I have had tons of requests from my various social media interactions with people asking me how to build a bow. I love answering questions from folks on the subject. Teaching a skill makes the instructor better at his craft, like a journeyman having an apprentice. Once I was able to bring on an apprentice my skills as a tradesman increased incredibly!
Building a bow is a simple process. Teaching a piece of wood to bend and take the strain of drawing and loosing an arrow. That's it, and that is tillering in a nutshell. Now teaching that piece of wood to bend isn't all that straightforward. We must gently remove wood from the belly(side facing you) and the sides until it is reduced enough to bend through the full limb and not have any hinges(too much bend) or stiff spots(not enough bend). I am getting a little ahead of myself here, so lets get back to the start of the whole ordeal.
To build a bow you need to do a couple things first. One is read the "Traditional Bowyers Bible volume 1" and two, spend sometime on the Primitive Archer forum. Those are the two best resources that I can recommend for someone wanting to dive into this pastime. The TTB was written in the early 90's, by several wood bow aficionados who were worried the knowledge of the pursuit would be lost as fewer and fewer folks were interested in wood bows. That is not the case now, as there are hundreds or thousands of new bowyers out there constantly raising the bar on what was once thought impossible. Many of those bowyers frequent the PA forum. Along with some amazing eye candy of bows and arrows, the folks on there are always willing to lend a hand with information and answering questions. Just lurk around and read some posts. Once you have learned some basic terminology you are getting that much closer!
YouTube is your friend. Along with the other two resources, YouTube is chock full of information on anything related to bow building. I really was drawn to Clay Hayes and Boarrior Bow on YouTube. Mick Grewcock and Del Cat are excellent channels from the UK. Also worth checking out is the site called "Poor Folk Bows" Many, many great builders and instructors on the Tube, just do a search and get lost in there!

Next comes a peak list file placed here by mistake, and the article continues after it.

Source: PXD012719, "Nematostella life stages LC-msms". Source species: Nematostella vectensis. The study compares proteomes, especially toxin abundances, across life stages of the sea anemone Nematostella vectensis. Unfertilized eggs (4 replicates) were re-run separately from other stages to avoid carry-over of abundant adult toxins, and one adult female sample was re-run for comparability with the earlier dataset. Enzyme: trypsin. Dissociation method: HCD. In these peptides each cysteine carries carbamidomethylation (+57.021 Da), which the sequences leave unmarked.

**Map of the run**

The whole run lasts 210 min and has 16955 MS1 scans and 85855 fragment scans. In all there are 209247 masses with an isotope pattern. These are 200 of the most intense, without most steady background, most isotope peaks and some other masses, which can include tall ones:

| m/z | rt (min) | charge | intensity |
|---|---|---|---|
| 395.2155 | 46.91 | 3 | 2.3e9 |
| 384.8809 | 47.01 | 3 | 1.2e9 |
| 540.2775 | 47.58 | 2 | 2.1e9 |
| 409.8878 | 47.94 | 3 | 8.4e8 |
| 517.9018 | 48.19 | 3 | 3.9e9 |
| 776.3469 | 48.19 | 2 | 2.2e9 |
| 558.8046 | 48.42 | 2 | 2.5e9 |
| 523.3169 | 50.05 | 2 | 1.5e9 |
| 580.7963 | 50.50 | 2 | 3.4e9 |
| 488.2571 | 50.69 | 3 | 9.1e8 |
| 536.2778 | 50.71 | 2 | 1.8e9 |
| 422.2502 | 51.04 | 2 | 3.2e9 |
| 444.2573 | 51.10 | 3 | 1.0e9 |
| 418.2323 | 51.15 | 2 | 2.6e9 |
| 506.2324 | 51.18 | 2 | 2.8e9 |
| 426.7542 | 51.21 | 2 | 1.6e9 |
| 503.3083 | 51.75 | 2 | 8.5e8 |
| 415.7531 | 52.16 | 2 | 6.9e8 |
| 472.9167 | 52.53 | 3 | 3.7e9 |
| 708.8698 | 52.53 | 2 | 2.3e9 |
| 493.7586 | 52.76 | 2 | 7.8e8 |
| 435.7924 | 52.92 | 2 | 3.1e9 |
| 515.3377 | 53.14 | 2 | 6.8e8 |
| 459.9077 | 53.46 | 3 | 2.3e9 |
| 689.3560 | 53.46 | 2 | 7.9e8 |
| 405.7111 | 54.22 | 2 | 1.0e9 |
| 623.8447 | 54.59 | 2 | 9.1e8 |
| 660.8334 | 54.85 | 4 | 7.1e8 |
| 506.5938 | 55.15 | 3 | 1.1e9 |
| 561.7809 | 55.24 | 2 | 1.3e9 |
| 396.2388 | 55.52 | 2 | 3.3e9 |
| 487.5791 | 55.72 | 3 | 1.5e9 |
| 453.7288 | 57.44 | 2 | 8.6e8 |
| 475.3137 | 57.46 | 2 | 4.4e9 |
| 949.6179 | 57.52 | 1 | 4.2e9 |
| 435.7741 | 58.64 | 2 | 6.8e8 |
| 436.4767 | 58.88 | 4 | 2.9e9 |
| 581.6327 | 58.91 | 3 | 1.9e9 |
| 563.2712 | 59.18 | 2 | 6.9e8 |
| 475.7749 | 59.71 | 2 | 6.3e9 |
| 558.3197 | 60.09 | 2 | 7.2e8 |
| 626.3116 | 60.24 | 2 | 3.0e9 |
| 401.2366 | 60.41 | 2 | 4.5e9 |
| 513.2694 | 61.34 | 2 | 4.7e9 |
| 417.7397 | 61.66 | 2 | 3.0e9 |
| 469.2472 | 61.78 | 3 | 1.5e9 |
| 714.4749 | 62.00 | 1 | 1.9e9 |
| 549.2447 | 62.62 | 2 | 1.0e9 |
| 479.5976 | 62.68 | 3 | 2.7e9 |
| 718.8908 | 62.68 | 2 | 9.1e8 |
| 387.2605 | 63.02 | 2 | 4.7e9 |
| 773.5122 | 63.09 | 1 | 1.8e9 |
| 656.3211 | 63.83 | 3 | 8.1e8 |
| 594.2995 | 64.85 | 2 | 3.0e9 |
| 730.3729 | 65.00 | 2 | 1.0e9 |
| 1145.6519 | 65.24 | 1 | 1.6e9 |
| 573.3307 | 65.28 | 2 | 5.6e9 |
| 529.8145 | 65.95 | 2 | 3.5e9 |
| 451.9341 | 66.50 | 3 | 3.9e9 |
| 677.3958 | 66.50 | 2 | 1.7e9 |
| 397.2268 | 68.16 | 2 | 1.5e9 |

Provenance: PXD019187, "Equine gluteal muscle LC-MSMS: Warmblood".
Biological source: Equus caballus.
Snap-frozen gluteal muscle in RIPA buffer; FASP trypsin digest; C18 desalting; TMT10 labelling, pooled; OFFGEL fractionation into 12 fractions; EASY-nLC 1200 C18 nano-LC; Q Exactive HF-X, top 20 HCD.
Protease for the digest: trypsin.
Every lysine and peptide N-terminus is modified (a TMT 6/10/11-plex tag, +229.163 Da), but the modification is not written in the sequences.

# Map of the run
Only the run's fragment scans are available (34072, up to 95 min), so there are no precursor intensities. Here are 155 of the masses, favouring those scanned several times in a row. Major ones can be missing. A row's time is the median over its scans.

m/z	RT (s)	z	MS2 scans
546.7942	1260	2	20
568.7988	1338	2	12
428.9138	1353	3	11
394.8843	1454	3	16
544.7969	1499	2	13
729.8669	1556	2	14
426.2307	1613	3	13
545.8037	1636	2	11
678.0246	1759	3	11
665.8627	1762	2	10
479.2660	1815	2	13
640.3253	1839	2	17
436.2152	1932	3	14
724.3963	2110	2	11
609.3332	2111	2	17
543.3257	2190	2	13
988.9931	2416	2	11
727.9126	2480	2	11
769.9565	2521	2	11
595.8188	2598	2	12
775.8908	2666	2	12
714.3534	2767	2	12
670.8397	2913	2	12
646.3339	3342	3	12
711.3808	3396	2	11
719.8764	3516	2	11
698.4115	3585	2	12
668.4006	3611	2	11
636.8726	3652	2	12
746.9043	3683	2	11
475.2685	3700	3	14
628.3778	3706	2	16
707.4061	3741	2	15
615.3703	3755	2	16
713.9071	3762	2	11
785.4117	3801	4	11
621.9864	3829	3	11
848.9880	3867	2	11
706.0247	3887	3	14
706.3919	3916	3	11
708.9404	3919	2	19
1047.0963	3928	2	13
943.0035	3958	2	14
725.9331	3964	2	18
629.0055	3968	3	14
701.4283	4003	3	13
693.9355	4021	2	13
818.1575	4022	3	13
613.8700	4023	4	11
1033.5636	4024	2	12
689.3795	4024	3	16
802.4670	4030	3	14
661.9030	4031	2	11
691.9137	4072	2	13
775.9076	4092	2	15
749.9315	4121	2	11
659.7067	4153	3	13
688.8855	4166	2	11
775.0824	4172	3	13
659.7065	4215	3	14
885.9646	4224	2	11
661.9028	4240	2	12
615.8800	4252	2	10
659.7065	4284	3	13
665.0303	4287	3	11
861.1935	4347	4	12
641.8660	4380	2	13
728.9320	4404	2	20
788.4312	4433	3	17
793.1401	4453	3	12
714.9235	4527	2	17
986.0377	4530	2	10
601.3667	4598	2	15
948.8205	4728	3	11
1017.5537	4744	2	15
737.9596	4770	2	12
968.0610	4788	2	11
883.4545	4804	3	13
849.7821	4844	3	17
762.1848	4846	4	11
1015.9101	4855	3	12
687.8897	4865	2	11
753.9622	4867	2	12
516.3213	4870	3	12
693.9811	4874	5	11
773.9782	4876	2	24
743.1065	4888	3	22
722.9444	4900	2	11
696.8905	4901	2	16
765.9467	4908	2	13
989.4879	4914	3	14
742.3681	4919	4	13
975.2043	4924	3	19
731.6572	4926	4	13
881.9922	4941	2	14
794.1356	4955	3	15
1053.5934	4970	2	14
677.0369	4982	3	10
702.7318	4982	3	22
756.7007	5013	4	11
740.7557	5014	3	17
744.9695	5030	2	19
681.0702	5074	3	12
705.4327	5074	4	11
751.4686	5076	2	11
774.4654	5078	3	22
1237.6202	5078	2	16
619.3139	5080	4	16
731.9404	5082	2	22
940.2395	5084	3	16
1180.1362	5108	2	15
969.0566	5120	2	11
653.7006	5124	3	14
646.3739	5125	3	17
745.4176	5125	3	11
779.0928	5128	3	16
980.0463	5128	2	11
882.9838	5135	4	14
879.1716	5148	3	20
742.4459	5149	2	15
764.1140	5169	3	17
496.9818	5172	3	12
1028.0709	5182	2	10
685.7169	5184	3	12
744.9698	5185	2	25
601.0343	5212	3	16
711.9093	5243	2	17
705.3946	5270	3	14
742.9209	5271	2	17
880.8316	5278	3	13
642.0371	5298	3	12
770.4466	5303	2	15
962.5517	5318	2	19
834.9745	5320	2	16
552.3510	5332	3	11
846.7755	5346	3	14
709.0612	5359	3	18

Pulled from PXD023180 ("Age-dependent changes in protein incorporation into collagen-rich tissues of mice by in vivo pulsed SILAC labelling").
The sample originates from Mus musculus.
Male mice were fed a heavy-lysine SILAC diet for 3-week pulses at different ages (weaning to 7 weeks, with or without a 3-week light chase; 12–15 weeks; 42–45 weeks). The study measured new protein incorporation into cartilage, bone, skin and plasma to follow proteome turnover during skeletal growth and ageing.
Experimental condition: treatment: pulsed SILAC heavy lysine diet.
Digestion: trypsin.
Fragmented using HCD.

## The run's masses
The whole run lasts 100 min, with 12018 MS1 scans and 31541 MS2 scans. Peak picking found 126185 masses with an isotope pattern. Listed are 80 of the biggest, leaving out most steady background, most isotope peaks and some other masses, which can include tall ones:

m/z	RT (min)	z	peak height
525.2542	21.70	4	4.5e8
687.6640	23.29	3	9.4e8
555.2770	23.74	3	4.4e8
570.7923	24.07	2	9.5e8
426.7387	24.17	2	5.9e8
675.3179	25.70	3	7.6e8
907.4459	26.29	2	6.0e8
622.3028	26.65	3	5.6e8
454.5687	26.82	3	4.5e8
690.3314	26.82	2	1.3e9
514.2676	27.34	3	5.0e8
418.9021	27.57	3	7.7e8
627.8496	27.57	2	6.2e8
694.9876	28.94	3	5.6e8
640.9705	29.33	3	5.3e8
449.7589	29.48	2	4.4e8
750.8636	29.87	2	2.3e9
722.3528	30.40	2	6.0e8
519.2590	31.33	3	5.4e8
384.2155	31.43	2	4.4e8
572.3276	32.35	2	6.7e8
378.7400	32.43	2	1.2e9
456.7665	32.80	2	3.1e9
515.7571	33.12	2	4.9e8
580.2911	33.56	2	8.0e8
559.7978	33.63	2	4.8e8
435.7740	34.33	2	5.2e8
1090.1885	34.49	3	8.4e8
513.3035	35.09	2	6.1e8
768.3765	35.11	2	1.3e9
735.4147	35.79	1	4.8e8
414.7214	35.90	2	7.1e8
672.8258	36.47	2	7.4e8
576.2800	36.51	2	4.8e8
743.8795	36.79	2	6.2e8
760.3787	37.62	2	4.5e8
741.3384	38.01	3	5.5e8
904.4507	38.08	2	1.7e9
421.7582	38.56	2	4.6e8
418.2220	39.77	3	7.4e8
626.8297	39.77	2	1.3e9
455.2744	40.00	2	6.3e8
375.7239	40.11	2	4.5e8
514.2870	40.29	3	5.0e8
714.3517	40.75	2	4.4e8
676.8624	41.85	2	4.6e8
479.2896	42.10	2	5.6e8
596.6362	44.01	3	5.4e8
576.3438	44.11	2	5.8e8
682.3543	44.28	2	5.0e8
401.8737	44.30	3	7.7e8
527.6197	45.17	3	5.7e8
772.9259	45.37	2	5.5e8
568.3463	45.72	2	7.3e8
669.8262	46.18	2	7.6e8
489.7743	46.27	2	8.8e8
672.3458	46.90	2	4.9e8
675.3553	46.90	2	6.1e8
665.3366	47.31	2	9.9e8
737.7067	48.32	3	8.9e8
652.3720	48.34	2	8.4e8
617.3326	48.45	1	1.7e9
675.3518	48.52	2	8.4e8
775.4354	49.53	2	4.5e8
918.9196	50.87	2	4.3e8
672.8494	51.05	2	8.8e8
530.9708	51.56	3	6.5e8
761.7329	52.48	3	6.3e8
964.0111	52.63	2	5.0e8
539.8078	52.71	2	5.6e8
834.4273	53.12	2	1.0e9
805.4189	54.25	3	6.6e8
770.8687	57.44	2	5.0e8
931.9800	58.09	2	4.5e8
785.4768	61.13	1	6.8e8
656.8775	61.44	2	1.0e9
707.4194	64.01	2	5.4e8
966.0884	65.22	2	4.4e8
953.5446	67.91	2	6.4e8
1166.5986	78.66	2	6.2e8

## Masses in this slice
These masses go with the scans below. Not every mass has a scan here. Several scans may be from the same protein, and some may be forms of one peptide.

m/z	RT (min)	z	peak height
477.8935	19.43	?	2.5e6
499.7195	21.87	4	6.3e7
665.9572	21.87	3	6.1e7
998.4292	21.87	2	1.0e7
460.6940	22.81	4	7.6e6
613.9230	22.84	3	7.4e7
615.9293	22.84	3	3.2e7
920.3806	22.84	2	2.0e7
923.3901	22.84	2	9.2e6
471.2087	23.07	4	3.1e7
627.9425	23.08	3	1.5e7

Lets gather some tools. We don't need to sink a ton into this right off the bat. There are a few tools that are invaluable, but do what you can without blowing the bank. I think a draw knife and a ferriers rasp are two really important tools, however you can get away with a block plan or a shure-form plane and a four way rasp/file. A hatchet or a machete are wonderful for roughing out staves if you are using logs. Cabinet scrapers and sandpaper are perfect for doing your fine work, and don't cost that much. A few other minor tools, like a chainsaw file, can be useful for cutting in your string nocks, and a handsaw of some king for trimming your stave to length. Of course various measuring devices, pencils and sharpies are good too.
Now lets get some wood to work on!. There are lots of options when it comes to what woods to use. Your geographical location can play a roll for sure. I live on an island off the west coast of Canada. I would love to build more board bows, but our hardwood lumber supplies(at least in my community) are limited, however we live where a bow grows in every other tree! Pacific Yew abounds, as does Hazel, Douglas maple, Serviceberry and Oceanspray, plus a few other pretty decent woods. Where you live it might be easier to find a board of a good hardwood rather than a tree stave . Some of the best bow woods include. Osage Orange, Hickory, Eastern red cedar, Elm, Ash, Sugar maple, Dogwood, and plum. There are loads more, so do your research. If finding a log stave is an option, then that is great, Free resource. I wouldn't pay for your first split stave, as you will probably waste a bunch of coin into it, and quite possibly mess it up! Boards are often inexpensive and readily available. Again do your research as to which boards are up to snuff. There is loads of good info online so I won't re-hash it here. Volume 2 of the TBB has a great chapter on board bows.
Take your time! My number one piece of advise for anyone starting out in this hobby. I know you want to be done it already, but if you rush, good chance you will destroy the stave. Spend lots of time getting to know the wood, and learning the tools. One could dig in way to deep really quickly with a draw knife and destroy a board in seconds! Draw on layout lines and follow them precisely. As you work the tiller then you can get inside those lines and bring it down, again, very carefully.